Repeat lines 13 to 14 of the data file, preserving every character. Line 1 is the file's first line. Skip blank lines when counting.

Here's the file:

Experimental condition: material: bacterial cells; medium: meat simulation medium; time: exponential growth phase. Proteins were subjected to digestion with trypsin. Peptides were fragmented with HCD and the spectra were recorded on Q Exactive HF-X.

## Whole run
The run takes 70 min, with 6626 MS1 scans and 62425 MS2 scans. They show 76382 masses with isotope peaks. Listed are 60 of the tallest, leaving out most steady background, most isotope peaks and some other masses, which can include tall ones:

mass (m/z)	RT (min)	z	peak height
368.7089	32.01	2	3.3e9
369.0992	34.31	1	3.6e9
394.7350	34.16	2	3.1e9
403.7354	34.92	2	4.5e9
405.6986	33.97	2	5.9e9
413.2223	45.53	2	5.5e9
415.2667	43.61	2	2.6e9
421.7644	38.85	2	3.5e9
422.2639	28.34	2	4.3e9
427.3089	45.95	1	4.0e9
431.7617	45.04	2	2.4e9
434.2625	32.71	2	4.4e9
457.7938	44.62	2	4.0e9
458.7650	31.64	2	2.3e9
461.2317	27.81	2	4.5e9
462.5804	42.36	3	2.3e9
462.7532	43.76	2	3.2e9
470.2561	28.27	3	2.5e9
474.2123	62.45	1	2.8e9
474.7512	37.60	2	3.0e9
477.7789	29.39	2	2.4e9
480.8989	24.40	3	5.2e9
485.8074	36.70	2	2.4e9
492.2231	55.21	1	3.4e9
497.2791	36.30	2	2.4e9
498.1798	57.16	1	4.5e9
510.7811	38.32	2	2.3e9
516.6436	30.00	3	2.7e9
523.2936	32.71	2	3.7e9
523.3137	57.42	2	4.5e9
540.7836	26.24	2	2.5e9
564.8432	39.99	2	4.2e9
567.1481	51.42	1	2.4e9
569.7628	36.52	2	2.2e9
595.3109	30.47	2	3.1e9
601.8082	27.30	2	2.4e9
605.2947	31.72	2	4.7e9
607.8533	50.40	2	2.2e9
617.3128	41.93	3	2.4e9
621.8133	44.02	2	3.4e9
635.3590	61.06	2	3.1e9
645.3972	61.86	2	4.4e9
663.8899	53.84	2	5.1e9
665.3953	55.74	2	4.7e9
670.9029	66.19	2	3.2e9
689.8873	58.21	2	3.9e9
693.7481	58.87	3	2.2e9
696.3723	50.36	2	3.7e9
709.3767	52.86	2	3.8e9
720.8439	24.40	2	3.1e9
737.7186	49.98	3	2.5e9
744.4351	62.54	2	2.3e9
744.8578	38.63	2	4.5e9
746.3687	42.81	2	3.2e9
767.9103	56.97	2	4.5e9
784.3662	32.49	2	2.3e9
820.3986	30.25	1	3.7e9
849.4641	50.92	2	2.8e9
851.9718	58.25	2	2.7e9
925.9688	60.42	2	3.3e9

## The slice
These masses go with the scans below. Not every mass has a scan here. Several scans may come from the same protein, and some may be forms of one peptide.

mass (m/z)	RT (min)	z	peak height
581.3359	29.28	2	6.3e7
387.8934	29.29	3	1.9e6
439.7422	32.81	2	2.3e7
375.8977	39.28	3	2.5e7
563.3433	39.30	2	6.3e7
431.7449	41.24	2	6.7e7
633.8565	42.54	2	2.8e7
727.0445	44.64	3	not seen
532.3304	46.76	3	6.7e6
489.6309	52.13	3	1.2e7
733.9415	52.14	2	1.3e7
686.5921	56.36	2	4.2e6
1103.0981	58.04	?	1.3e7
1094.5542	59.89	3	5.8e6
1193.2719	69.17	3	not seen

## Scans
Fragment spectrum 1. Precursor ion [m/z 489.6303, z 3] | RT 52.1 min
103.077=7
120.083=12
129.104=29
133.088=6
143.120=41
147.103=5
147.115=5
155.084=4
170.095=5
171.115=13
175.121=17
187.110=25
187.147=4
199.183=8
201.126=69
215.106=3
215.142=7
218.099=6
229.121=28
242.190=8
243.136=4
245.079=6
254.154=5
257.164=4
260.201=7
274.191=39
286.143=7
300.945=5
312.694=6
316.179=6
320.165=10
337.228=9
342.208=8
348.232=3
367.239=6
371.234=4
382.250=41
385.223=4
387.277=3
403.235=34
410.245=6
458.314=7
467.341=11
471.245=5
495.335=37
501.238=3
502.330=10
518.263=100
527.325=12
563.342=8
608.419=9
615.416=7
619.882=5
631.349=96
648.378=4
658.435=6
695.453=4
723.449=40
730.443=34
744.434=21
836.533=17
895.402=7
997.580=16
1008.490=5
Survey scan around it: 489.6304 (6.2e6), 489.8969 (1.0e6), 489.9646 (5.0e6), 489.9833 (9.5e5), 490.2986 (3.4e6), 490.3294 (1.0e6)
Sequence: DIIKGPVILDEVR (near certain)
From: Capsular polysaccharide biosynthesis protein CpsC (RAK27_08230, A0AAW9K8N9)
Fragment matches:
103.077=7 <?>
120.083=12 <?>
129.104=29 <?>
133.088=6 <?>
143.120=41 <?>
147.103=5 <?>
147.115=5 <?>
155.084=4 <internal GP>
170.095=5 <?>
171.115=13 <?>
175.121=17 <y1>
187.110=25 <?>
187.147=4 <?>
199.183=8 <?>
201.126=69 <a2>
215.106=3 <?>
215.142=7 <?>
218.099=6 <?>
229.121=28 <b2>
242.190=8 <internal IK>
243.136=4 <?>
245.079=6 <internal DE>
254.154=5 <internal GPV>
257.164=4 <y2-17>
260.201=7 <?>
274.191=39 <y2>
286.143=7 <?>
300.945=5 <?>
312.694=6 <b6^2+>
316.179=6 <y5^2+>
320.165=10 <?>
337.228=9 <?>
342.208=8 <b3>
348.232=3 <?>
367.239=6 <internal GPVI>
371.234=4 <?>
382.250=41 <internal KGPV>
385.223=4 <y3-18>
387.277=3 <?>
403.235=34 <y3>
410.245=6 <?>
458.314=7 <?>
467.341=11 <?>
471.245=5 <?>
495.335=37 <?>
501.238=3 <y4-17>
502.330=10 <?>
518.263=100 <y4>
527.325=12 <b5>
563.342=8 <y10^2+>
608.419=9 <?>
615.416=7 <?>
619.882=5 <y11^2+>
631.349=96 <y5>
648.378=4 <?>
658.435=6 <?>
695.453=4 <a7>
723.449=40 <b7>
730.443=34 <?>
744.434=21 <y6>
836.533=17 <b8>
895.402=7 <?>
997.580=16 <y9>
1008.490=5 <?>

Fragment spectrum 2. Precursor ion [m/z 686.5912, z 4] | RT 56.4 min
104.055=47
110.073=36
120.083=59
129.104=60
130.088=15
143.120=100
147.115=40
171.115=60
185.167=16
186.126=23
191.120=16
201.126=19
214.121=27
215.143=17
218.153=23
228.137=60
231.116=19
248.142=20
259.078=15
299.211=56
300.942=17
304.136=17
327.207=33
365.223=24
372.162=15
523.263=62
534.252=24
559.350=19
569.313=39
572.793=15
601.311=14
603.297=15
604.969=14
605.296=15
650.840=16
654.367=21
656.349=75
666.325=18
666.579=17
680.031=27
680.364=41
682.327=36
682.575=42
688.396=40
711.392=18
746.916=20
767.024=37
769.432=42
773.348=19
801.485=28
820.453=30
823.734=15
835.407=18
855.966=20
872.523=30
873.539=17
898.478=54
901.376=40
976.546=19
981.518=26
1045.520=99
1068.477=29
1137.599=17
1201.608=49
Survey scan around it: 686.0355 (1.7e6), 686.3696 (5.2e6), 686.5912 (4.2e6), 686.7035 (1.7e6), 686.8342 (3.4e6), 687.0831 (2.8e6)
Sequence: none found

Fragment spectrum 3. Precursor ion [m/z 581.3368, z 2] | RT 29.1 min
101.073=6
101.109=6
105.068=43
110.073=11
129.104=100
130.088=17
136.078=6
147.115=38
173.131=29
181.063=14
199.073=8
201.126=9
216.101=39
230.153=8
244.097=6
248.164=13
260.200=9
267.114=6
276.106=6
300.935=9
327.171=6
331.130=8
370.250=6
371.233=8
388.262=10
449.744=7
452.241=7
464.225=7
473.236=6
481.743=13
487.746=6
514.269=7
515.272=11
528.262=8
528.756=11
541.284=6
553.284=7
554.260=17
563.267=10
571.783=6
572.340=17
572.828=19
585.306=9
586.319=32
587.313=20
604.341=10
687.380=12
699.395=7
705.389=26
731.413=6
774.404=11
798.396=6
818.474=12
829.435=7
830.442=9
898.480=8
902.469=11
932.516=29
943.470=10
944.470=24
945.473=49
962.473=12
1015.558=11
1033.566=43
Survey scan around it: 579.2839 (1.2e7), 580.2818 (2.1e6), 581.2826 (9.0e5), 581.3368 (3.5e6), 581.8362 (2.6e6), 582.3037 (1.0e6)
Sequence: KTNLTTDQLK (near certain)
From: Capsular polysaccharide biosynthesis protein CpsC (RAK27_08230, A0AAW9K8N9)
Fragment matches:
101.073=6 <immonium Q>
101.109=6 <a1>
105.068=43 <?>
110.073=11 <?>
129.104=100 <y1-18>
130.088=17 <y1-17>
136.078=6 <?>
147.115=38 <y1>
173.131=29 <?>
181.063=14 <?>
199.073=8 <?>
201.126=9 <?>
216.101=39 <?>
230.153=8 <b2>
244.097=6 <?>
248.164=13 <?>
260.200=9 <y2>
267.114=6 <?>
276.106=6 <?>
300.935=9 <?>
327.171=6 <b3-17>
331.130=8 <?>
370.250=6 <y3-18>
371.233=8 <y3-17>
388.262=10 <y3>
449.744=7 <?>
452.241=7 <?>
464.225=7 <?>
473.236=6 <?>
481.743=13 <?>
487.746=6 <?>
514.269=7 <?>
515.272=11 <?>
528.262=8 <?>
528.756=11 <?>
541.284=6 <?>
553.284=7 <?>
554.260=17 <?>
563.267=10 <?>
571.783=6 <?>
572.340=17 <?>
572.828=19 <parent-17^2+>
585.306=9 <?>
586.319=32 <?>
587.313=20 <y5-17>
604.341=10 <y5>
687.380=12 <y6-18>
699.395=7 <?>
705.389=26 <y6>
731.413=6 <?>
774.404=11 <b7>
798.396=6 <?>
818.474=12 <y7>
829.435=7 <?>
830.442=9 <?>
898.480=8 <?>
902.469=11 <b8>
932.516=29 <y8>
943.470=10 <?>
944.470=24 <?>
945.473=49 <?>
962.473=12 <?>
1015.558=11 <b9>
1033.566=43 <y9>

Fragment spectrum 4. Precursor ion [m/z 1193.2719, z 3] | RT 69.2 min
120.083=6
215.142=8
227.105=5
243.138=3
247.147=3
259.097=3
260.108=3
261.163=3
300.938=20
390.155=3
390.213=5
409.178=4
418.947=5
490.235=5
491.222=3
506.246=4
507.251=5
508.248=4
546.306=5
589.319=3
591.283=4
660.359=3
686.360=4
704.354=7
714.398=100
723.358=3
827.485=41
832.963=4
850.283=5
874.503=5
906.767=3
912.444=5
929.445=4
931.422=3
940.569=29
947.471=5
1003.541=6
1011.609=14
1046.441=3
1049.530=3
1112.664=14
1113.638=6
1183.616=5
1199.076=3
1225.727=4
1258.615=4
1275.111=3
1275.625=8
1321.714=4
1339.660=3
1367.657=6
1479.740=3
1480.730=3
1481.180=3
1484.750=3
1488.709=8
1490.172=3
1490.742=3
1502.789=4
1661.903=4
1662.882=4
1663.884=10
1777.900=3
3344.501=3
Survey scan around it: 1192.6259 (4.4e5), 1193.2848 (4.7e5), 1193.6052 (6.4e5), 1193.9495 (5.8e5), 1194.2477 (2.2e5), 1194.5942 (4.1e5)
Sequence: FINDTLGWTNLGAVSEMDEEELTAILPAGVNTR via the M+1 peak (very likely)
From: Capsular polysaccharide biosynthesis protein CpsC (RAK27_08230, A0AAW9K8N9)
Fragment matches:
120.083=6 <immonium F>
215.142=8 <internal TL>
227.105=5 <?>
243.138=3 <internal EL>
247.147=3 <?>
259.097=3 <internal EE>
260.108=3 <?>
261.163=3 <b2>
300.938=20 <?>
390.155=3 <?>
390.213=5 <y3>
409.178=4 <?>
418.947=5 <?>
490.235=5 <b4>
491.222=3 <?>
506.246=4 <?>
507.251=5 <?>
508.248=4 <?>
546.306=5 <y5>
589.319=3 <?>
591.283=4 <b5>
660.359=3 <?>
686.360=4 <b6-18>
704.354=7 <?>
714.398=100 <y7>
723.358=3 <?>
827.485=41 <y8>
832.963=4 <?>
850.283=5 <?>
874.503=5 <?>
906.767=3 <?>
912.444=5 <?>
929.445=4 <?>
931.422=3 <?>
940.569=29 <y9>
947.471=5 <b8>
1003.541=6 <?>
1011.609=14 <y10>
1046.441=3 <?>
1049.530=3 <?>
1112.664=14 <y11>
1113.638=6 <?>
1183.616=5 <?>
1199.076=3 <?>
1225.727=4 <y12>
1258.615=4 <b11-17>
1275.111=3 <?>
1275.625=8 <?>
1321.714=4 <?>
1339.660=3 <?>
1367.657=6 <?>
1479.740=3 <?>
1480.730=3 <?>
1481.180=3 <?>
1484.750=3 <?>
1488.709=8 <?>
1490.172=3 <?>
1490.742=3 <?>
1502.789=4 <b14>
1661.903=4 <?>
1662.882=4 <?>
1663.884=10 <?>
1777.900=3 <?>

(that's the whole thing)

422.2639	28.34	2	4.3e9
427.3089	45.95	1	4.0e9